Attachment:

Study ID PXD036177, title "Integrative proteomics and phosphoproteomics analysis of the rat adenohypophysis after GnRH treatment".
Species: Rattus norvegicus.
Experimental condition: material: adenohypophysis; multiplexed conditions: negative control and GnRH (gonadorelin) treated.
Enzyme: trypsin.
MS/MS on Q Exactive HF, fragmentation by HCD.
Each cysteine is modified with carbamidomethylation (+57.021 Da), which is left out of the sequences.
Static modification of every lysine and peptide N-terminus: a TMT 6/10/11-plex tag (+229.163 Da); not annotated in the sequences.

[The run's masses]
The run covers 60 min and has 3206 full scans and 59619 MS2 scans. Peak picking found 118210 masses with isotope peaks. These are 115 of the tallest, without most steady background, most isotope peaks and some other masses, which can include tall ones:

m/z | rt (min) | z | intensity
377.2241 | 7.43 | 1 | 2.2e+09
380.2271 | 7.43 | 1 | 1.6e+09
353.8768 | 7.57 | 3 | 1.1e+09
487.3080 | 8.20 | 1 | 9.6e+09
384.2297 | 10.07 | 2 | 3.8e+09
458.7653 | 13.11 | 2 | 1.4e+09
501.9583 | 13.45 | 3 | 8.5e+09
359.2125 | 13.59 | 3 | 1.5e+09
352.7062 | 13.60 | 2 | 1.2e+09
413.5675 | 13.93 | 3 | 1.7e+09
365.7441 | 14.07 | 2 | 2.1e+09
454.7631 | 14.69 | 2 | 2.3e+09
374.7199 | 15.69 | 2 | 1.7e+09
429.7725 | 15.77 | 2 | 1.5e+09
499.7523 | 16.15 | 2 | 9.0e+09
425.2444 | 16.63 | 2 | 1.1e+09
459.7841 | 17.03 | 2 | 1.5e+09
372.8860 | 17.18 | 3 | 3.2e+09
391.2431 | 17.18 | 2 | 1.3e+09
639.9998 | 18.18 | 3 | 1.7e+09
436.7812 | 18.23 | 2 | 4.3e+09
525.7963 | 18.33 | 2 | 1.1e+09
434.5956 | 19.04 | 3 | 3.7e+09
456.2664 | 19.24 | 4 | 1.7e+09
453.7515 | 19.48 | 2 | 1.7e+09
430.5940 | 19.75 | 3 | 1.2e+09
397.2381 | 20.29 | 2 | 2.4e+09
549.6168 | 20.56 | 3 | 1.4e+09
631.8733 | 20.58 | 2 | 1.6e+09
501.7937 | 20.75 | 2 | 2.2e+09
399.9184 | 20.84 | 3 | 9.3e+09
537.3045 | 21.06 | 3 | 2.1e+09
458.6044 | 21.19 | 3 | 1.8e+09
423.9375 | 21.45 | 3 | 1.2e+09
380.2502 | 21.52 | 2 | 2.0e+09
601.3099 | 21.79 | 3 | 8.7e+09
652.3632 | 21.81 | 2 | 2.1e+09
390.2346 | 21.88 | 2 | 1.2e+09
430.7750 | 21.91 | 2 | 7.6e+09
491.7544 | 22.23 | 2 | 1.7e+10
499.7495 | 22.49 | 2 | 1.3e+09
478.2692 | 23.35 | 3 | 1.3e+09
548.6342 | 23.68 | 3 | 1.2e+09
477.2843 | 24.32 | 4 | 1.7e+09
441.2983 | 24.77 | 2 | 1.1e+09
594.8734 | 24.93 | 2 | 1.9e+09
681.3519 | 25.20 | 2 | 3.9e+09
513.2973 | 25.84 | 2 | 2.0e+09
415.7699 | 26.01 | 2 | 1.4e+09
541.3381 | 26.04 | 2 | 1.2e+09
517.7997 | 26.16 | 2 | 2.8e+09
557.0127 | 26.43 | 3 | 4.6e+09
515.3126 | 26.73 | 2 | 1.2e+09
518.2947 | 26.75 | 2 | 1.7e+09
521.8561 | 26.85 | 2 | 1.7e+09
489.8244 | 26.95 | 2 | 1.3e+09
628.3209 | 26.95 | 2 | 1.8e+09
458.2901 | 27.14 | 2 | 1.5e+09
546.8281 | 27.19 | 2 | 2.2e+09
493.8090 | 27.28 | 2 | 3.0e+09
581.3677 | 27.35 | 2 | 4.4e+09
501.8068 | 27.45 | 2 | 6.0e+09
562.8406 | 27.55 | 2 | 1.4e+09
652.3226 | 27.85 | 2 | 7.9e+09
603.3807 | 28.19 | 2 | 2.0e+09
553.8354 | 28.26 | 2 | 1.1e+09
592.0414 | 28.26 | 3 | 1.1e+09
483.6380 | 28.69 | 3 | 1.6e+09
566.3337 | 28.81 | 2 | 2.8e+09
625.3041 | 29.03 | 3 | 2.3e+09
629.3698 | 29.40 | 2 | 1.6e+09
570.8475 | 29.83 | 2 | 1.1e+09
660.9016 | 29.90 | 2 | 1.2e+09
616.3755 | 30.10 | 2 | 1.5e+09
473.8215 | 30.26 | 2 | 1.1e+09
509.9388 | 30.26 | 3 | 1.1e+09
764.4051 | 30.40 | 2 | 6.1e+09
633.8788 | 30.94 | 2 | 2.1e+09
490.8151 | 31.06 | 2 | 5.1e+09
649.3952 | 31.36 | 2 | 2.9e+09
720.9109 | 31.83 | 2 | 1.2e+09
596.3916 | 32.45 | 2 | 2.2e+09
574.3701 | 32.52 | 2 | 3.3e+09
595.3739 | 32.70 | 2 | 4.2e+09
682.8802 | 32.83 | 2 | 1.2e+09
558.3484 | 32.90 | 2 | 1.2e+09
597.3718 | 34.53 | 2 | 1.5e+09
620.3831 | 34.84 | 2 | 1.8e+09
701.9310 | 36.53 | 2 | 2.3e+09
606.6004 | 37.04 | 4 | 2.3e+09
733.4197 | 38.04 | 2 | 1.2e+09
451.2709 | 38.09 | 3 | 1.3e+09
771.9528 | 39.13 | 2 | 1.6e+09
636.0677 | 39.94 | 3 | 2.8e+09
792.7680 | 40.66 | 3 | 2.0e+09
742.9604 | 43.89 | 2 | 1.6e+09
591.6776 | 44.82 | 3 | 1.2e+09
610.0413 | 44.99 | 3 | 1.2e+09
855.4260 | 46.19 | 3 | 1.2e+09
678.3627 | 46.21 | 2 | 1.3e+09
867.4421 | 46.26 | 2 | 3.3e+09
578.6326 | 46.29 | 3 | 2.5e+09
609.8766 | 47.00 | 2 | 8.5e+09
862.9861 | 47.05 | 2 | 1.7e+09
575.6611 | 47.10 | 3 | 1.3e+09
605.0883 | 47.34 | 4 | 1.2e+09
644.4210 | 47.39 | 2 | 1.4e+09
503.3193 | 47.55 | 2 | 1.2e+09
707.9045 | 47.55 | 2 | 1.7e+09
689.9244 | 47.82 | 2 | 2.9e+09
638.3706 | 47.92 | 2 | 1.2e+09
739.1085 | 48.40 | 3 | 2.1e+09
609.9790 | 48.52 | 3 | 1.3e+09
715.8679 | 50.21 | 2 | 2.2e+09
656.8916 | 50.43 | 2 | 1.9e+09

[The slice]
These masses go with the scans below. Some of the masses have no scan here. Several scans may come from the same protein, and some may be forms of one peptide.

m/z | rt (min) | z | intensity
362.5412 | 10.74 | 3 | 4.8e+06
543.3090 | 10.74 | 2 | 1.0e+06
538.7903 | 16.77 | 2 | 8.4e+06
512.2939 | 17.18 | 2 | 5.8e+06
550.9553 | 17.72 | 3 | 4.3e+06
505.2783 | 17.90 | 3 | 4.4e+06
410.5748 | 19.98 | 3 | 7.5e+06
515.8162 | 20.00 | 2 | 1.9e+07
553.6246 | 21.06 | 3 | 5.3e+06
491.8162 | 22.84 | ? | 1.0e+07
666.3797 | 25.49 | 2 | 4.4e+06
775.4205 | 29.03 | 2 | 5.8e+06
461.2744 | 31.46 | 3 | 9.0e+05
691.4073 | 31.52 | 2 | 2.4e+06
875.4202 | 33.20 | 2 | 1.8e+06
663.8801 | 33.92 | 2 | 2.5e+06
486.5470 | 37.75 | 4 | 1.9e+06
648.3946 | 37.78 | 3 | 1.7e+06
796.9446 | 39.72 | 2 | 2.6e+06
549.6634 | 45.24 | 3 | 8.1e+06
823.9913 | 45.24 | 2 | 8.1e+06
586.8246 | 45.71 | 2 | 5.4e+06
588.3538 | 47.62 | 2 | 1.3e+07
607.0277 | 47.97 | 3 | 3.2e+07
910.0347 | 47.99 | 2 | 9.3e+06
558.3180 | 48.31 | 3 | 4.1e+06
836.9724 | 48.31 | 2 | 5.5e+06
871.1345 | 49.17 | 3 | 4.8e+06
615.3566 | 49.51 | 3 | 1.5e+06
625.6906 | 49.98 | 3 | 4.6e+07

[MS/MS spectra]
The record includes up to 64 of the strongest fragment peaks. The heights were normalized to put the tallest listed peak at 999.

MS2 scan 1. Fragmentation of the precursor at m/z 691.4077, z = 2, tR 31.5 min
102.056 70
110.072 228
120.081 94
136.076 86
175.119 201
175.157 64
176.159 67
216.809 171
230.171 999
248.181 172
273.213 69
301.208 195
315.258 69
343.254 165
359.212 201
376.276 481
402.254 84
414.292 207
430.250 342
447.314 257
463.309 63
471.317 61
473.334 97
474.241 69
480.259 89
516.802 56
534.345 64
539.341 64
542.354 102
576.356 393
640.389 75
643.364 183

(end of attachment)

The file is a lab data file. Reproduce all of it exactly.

Study ID PXD036177, title "Integrative proteomics and phosphoproteomics analysis of the rat adenohypophysis after GnRH treatment".
Species: Rattus norvegicus.
Experimental condition: material: adenohypophysis; multiplexed conditions: negative control and GnRH (gonadorelin) treated.
Enzyme: trypsin.
MS/MS on Q Exactive HF, fragmentation by HCD.
Each cysteine is modified with carbamidomethylation (+57.021 Da), which is left out of the sequences.
Static modification of every lysine and peptide N-terminus: a TMT 6/10/11-plex tag (+229.163 Da); not annotated in the sequences.

[The run's masses]
The run covers 60 min and has 3206 full scans and 59619 MS2 scans. Peak picking found 118210 masses with isotope peaks. These are 115 of the tallest, without most steady background, most isotope peaks and some other masses, which can include tall ones:

m/z | rt (min) | z | intensity
377.2241 | 7.43 | 1 | 2.2e+09
380.2271 | 7.43 | 1 | 1.6e+09
353.8768 | 7.57 | 3 | 1.1e+09
487.3080 | 8.20 | 1 | 9.6e+09
384.2297 | 10.07 | 2 | 3.8e+09
458.7653 | 13.11 | 2 | 1.4e+09
501.9583 | 13.45 | 3 | 8.5e+09
359.2125 | 13.59 | 3 | 1.5e+09
352.7062 | 13.60 | 2 | 1.2e+09
413.5675 | 13.93 | 3 | 1.7e+09
365.7441 | 14.07 | 2 | 2.1e+09
454.7631 | 14.69 | 2 | 2.3e+09
374.7199 | 15.69 | 2 | 1.7e+09
429.7725 | 15.77 | 2 | 1.5e+09
499.7523 | 16.15 | 2 | 9.0e+09
425.2444 | 16.63 | 2 | 1.1e+09
459.7841 | 17.03 | 2 | 1.5e+09
372.8860 | 17.18 | 3 | 3.2e+09
391.2431 | 17.18 | 2 | 1.3e+09
639.9998 | 18.18 | 3 | 1.7e+09
436.7812 | 18.23 | 2 | 4.3e+09
525.7963 | 18.33 | 2 | 1.1e+09
434.5956 | 19.04 | 3 | 3.7e+09
456.2664 | 19.24 | 4 | 1.7e+09
453.7515 | 19.48 | 2 | 1.7e+09
430.5940 | 19.75 | 3 | 1.2e+09
397.2381 | 20.29 | 2 | 2.4e+09
549.6168 | 20.56 | 3 | 1.4e+09
631.8733 | 20.58 | 2 | 1.6e+09
501.7937 | 20.75 | 2 | 2.2e+09
399.9184 | 20.84 | 3 | 9.3e+09
537.3045 | 21.06 | 3 | 2.1e+09
458.6044 | 21.19 | 3 | 1.8e+09
423.9375 | 21.45 | 3 | 1.2e+09
380.2502 | 21.52 | 2 | 2.0e+09
601.3099 | 21.79 | 3 | 8.7e+09
652.3632 | 21.81 | 2 | 2.1e+09
390.2346 | 21.88 | 2 | 1.2e+09
430.7750 | 21.91 | 2 | 7.6e+09
491.7544 | 22.23 | 2 | 1.7e+10
499.7495 | 22.49 | 2 | 1.3e+09
478.2692 | 23.35 | 3 | 1.3e+09
548.6342 | 23.68 | 3 | 1.2e+09
477.2843 | 24.32 | 4 | 1.7e+09
441.2983 | 24.77 | 2 | 1.1e+09
594.8734 | 24.93 | 2 | 1.9e+09
681.3519 | 25.20 | 2 | 3.9e+09
513.2973 | 25.84 | 2 | 2.0e+09
415.7699 | 26.01 | 2 | 1.4e+09
541.3381 | 26.04 | 2 | 1.2e+09
517.7997 | 26.16 | 2 | 2.8e+09
557.0127 | 26.43 | 3 | 4.6e+09
515.3126 | 26.73 | 2 | 1.2e+09
518.2947 | 26.75 | 2 | 1.7e+09
521.8561 | 26.85 | 2 | 1.7e+09
489.8244 | 26.95 | 2 | 1.3e+09
628.3209 | 26.95 | 2 | 1.8e+09
458.2901 | 27.14 | 2 | 1.5e+09
546.8281 | 27.19 | 2 | 2.2e+09
493.8090 | 27.28 | 2 | 3.0e+09
581.3677 | 27.35 | 2 | 4.4e+09
501.8068 | 27.45 | 2 | 6.0e+09
562.8406 | 27.55 | 2 | 1.4e+09
652.3226 | 27.85 | 2 | 7.9e+09
603.3807 | 28.19 | 2 | 2.0e+09
553.8354 | 28.26 | 2 | 1.1e+09
592.0414 | 28.26 | 3 | 1.1e+09
483.6380 | 28.69 | 3 | 1.6e+09
566.3337 | 28.81 | 2 | 2.8e+09
625.3041 | 29.03 | 3 | 2.3e+09
629.3698 | 29.40 | 2 | 1.6e+09
570.8475 | 29.83 | 2 | 1.1e+09
660.9016 | 29.90 | 2 | 1.2e+09
616.3755 | 30.10 | 2 | 1.5e+09
473.8215 | 30.26 | 2 | 1.1e+09
509.9388 | 30.26 | 3 | 1.1e+09
764.4051 | 30.40 | 2 | 6.1e+09
633.8788 | 30.94 | 2 | 2.1e+09
490.8151 | 31.06 | 2 | 5.1e+09
649.3952 | 31.36 | 2 | 2.9e+09
720.9109 | 31.83 | 2 | 1.2e+09
596.3916 | 32.45 | 2 | 2.2e+09
574.3701 | 32.52 | 2 | 3.3e+09
595.3739 | 32.70 | 2 | 4.2e+09
682.8802 | 32.83 | 2 | 1.2e+09
558.3484 | 32.90 | 2 | 1.2e+09
597.3718 | 34.53 | 2 | 1.5e+09
620.3831 | 34.84 | 2 | 1.8e+09
701.9310 | 36.53 | 2 | 2.3e+09
606.6004 | 37.04 | 4 | 2.3e+09
733.4197 | 38.04 | 2 | 1.2e+09
451.2709 | 38.09 | 3 | 1.3e+09
771.9528 | 39.13 | 2 | 1.6e+09
636.0677 | 39.94 | 3 | 2.8e+09
792.7680 | 40.66 | 3 | 2.0e+09
742.9604 | 43.89 | 2 | 1.6e+09
591.6776 | 44.82 | 3 | 1.2e+09
610.0413 | 44.99 | 3 | 1.2e+09
855.4260 | 46.19 | 3 | 1.2e+09
678.3627 | 46.21 | 2 | 1.3e+09
867.4421 | 46.26 | 2 | 3.3e+09
578.6326 | 46.29 | 3 | 2.5e+09
609.8766 | 47.00 | 2 | 8.5e+09
862.9861 | 47.05 | 2 | 1.7e+09
575.6611 | 47.10 | 3 | 1.3e+09
605.0883 | 47.34 | 4 | 1.2e+09
644.4210 | 47.39 | 2 | 1.4e+09
503.3193 | 47.55 | 2 | 1.2e+09
707.9045 | 47.55 | 2 | 1.7e+09
689.9244 | 47.82 | 2 | 2.9e+09
638.3706 | 47.92 | 2 | 1.2e+09
739.1085 | 48.40 | 3 | 2.1e+09
609.9790 | 48.52 | 3 | 1.3e+09
715.8679 | 50.21 | 2 | 2.2e+09
656.8916 | 50.43 | 2 | 1.9e+09

[The slice]
These masses go with the scans below. Some of the masses have no scan here. Several scans may come from the same protein, and some may be forms of one peptide.

m/z | rt (min) | z | intensity
362.5412 | 10.74 | 3 | 4.8e+06
543.3090 | 10.74 | 2 | 1.0e+06
538.7903 | 16.77 | 2 | 8.4e+06
512.2939 | 17.18 | 2 | 5.8e+06
550.9553 | 17.72 | 3 | 4.3e+06
505.2783 | 17.90 | 3 | 4.4e+06
410.5748 | 19.98 | 3 | 7.5e+06
515.8162 | 20.00 | 2 | 1.9e+07
553.6246 | 21.06 | 3 | 5.3e+06
491.8162 | 22.84 | ? | 1.0e+07
666.3797 | 25.49 | 2 | 4.4e+06
775.4205 | 29.03 | 2 | 5.8e+06
461.2744 | 31.46 | 3 | 9.0e+05
691.4073 | 31.52 | 2 | 2.4e+06
875.4202 | 33.20 | 2 | 1.8e+06
663.8801 | 33.92 | 2 | 2.5e+06
486.5470 | 37.75 | 4 | 1.9e+06
648.3946 | 37.78 | 3 | 1.7e+06
796.9446 | 39.72 | 2 | 2.6e+06
549.6634 | 45.24 | 3 | 8.1e+06
823.9913 | 45.24 | 2 | 8.1e+06
586.8246 | 45.71 | 2 | 5.4e+06
588.3538 | 47.62 | 2 | 1.3e+07
607.0277 | 47.97 | 3 | 3.2e+07
910.0347 | 47.99 | 2 | 9.3e+06
558.3180 | 48.31 | 3 | 4.1e+06
836.9724 | 48.31 | 2 | 5.5e+06
871.1345 | 49.17 | 3 | 4.8e+06
615.3566 | 49.51 | 3 | 1.5e+06
625.6906 | 49.98 | 3 | 4.6e+07

[MS/MS spectra]
The record includes up to 64 of the strongest fragment peaks. The heights were normalized to put the tallest listed peak at 999.

MS2 scan 1. Fragmentation of the precursor at m/z 691.4077, z = 2, tR 31.5 min
102.056 70
110.072 228
120.081 94
136.076 86
175.119 201
175.157 64
176.159 67
216.809 171
230.171 999
248.181 172
273.213 69
301.208 195
315.258 69
343.254 165
359.212 201
376.276 481
402.254 84
414.292 207
430.250 342
447.314 257
463.309 63
471.317 61
473.334 97
474.241 69
480.259 89
516.802 56
534.345 64
539.341 64
542.354 102
576.356 393
640.389 75
643.364 183